Welcome to today’s tip in my month-long Poetry Tips for Teachers series. [Addendum: I had a little issue with a disappearing blog post and rewriting it and–well, I’ll spare you the details. I apologize for having the same basic tip two days in a row, but this one has a bit more detail and a different poem, so I hope you enjoy it!]
Tip #6: Make a face.
When you’re reading a happy, joyful poem, you should be smiling! This seems obvious, but sometimes when we’re nervous, we lose our natural expressiveness. It’s like on American Idol, when you watch a contestant sing a rock anthem with a wooden face, or sing a ballad with some inauthentic grin. Don’t do that! If you feel nervous, just think about what emotion the poem makes you feel. Then add the appropriate facial expression. Even if you don’t consider yourself a performer, try taking your expressions up a notch. After a few weeks, go another step up. You don’t want to be completely over the top, but the more life you put into your poetry reading, the more involved students will get.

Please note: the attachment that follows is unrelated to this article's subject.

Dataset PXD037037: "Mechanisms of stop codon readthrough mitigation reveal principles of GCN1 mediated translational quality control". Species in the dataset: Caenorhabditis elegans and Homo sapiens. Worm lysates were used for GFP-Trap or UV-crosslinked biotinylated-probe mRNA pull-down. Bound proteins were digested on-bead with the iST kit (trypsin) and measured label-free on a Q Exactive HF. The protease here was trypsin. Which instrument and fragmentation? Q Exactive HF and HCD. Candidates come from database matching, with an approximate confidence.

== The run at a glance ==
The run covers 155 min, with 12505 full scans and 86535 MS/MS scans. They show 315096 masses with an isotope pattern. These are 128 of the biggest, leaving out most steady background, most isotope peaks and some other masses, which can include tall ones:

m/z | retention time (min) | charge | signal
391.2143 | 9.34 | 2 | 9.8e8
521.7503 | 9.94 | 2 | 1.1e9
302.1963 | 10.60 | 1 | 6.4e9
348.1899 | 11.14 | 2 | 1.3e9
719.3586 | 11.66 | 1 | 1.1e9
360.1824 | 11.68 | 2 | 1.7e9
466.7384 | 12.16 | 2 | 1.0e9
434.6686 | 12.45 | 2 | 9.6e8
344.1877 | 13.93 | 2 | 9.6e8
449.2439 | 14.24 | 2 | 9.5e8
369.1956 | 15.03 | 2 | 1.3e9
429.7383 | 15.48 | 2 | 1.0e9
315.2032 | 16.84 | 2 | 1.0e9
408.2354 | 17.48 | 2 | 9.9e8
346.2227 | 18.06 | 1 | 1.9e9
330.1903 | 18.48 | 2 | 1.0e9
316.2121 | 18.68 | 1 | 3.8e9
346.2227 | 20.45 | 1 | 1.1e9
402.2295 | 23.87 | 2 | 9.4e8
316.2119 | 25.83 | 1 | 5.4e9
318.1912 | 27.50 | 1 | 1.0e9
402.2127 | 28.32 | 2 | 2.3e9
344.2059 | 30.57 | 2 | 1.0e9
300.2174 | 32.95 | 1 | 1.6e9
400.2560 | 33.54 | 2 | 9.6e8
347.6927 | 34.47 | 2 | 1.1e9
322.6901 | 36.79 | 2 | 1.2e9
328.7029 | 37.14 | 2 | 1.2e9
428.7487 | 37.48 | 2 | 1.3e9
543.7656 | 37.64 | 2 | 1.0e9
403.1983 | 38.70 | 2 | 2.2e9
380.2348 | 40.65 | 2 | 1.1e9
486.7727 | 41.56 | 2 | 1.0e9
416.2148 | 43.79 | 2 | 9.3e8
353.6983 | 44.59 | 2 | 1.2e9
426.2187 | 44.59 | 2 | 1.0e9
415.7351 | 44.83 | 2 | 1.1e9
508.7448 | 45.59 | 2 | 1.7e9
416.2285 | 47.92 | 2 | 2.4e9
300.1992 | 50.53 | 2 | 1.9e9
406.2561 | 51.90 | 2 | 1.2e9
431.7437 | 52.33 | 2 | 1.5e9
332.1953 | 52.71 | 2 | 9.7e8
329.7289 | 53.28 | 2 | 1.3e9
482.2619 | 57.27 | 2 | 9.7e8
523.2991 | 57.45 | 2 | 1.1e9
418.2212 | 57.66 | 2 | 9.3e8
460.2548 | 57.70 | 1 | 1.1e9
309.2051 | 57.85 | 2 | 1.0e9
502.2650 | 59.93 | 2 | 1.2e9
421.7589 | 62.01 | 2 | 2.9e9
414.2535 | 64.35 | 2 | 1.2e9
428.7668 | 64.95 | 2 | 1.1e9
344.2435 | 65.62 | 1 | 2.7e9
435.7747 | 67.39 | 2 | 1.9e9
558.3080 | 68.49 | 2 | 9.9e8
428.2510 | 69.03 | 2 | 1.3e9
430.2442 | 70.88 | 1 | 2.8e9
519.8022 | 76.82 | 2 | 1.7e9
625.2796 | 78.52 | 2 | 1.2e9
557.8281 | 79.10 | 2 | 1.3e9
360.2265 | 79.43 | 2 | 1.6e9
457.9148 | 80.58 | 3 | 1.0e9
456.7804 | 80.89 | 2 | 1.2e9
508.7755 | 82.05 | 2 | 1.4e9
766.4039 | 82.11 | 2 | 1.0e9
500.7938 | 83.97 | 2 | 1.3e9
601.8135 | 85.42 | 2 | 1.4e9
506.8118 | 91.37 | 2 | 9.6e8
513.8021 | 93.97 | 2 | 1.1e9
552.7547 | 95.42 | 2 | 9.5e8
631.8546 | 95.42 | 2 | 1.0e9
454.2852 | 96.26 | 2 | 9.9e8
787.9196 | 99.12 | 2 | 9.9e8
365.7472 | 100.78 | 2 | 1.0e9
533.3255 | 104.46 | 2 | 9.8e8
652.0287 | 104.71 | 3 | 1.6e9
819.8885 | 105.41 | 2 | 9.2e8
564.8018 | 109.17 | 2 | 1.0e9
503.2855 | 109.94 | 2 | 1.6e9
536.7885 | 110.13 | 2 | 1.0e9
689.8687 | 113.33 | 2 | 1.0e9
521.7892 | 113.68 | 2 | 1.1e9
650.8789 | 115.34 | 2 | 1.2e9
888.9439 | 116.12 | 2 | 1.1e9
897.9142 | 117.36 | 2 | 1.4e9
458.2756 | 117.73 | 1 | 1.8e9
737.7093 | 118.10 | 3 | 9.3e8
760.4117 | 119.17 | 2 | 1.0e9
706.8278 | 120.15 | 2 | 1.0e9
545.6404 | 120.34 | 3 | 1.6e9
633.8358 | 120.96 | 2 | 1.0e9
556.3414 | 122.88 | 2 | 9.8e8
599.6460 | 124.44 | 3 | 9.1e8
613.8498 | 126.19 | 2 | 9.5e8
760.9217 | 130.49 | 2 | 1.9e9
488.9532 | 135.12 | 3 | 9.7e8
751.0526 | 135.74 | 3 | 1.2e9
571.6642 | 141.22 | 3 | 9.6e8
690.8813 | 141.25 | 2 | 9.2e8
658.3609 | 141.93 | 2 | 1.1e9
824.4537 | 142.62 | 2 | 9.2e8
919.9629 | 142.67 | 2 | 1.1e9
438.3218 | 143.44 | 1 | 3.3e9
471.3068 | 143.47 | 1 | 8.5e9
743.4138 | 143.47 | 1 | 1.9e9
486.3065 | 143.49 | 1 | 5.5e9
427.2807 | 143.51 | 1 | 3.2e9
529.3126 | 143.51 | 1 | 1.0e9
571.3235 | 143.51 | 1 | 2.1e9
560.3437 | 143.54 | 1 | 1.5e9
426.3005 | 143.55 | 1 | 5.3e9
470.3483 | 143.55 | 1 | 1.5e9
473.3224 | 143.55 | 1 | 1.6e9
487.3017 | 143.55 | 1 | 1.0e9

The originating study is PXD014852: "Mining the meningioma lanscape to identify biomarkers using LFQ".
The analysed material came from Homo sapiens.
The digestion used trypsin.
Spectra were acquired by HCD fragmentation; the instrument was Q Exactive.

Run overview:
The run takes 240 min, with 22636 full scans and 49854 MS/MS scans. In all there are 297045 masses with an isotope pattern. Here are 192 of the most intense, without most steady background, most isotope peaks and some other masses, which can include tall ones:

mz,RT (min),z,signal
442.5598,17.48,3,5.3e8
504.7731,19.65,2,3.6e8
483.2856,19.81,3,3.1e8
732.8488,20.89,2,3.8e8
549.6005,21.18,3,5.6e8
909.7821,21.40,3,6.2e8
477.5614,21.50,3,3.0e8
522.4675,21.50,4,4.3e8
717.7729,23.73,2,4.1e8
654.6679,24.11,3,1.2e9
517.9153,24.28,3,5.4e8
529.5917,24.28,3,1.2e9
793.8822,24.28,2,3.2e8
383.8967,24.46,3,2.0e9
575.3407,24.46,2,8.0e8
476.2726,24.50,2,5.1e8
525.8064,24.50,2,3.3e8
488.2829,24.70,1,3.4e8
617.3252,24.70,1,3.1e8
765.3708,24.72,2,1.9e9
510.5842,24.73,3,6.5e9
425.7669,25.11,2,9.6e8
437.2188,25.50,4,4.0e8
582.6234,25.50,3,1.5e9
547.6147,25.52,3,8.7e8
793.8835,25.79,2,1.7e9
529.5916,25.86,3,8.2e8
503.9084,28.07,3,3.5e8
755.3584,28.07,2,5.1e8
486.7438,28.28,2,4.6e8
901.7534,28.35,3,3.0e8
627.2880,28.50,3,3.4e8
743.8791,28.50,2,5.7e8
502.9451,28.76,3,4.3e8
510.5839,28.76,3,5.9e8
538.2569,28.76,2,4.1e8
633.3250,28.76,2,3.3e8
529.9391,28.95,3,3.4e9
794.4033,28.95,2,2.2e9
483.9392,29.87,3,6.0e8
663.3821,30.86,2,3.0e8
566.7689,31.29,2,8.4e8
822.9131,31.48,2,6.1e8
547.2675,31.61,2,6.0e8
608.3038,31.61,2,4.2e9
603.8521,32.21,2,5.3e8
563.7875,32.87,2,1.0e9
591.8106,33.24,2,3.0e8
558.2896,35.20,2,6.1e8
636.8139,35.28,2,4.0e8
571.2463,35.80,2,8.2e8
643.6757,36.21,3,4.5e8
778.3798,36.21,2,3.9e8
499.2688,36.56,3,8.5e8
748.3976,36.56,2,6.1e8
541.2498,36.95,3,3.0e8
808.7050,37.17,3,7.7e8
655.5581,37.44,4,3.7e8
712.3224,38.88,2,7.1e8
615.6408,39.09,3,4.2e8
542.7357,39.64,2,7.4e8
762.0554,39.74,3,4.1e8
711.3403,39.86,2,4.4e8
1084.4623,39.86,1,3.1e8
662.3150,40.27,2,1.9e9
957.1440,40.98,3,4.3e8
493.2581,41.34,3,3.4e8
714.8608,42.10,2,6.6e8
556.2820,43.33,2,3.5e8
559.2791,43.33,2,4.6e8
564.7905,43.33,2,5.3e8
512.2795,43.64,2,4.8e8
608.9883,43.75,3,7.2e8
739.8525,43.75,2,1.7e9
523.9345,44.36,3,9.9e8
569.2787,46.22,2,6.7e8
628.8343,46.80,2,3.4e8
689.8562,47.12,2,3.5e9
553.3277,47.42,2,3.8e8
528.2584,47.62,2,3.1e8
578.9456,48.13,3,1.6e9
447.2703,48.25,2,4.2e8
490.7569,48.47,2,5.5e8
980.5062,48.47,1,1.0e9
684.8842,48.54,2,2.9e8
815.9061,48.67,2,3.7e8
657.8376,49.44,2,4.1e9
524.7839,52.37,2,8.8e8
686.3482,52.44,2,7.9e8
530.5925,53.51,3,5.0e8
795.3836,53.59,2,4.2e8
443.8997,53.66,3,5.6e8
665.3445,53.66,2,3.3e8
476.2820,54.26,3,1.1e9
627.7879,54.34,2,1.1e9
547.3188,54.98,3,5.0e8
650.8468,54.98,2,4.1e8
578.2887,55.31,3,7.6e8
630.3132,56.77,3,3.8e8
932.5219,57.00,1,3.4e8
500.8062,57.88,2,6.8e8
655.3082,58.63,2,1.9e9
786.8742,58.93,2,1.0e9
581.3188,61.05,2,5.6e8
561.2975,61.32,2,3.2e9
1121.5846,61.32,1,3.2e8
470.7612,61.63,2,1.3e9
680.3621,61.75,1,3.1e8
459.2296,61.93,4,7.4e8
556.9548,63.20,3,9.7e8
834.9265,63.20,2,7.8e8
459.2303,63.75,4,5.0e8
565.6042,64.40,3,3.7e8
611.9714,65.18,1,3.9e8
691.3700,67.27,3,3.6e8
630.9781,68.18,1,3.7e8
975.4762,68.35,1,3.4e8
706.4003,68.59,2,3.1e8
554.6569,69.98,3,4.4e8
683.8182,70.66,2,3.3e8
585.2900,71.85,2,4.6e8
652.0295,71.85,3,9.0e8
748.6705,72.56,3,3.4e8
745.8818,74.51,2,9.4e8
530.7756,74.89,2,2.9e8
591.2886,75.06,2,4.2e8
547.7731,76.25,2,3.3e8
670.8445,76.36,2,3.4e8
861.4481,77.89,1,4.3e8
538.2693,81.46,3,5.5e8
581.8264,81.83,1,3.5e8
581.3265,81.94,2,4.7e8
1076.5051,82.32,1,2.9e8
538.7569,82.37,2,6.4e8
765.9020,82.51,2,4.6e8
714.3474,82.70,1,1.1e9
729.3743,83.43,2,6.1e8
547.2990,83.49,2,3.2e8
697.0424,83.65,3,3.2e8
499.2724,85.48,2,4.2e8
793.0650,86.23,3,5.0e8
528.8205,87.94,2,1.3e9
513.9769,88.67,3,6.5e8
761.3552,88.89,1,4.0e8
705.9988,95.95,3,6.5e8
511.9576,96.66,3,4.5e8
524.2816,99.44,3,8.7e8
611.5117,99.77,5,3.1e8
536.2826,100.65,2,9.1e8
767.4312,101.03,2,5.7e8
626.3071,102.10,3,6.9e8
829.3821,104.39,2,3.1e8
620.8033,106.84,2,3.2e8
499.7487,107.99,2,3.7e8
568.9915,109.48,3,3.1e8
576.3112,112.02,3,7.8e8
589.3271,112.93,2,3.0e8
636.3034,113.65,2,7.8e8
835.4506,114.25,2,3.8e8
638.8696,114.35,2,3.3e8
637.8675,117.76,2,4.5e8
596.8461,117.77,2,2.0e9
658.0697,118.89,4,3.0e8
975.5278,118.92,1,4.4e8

So, for example, I would want to read the poem below with a determined, predatory look on my face…not a silly smile.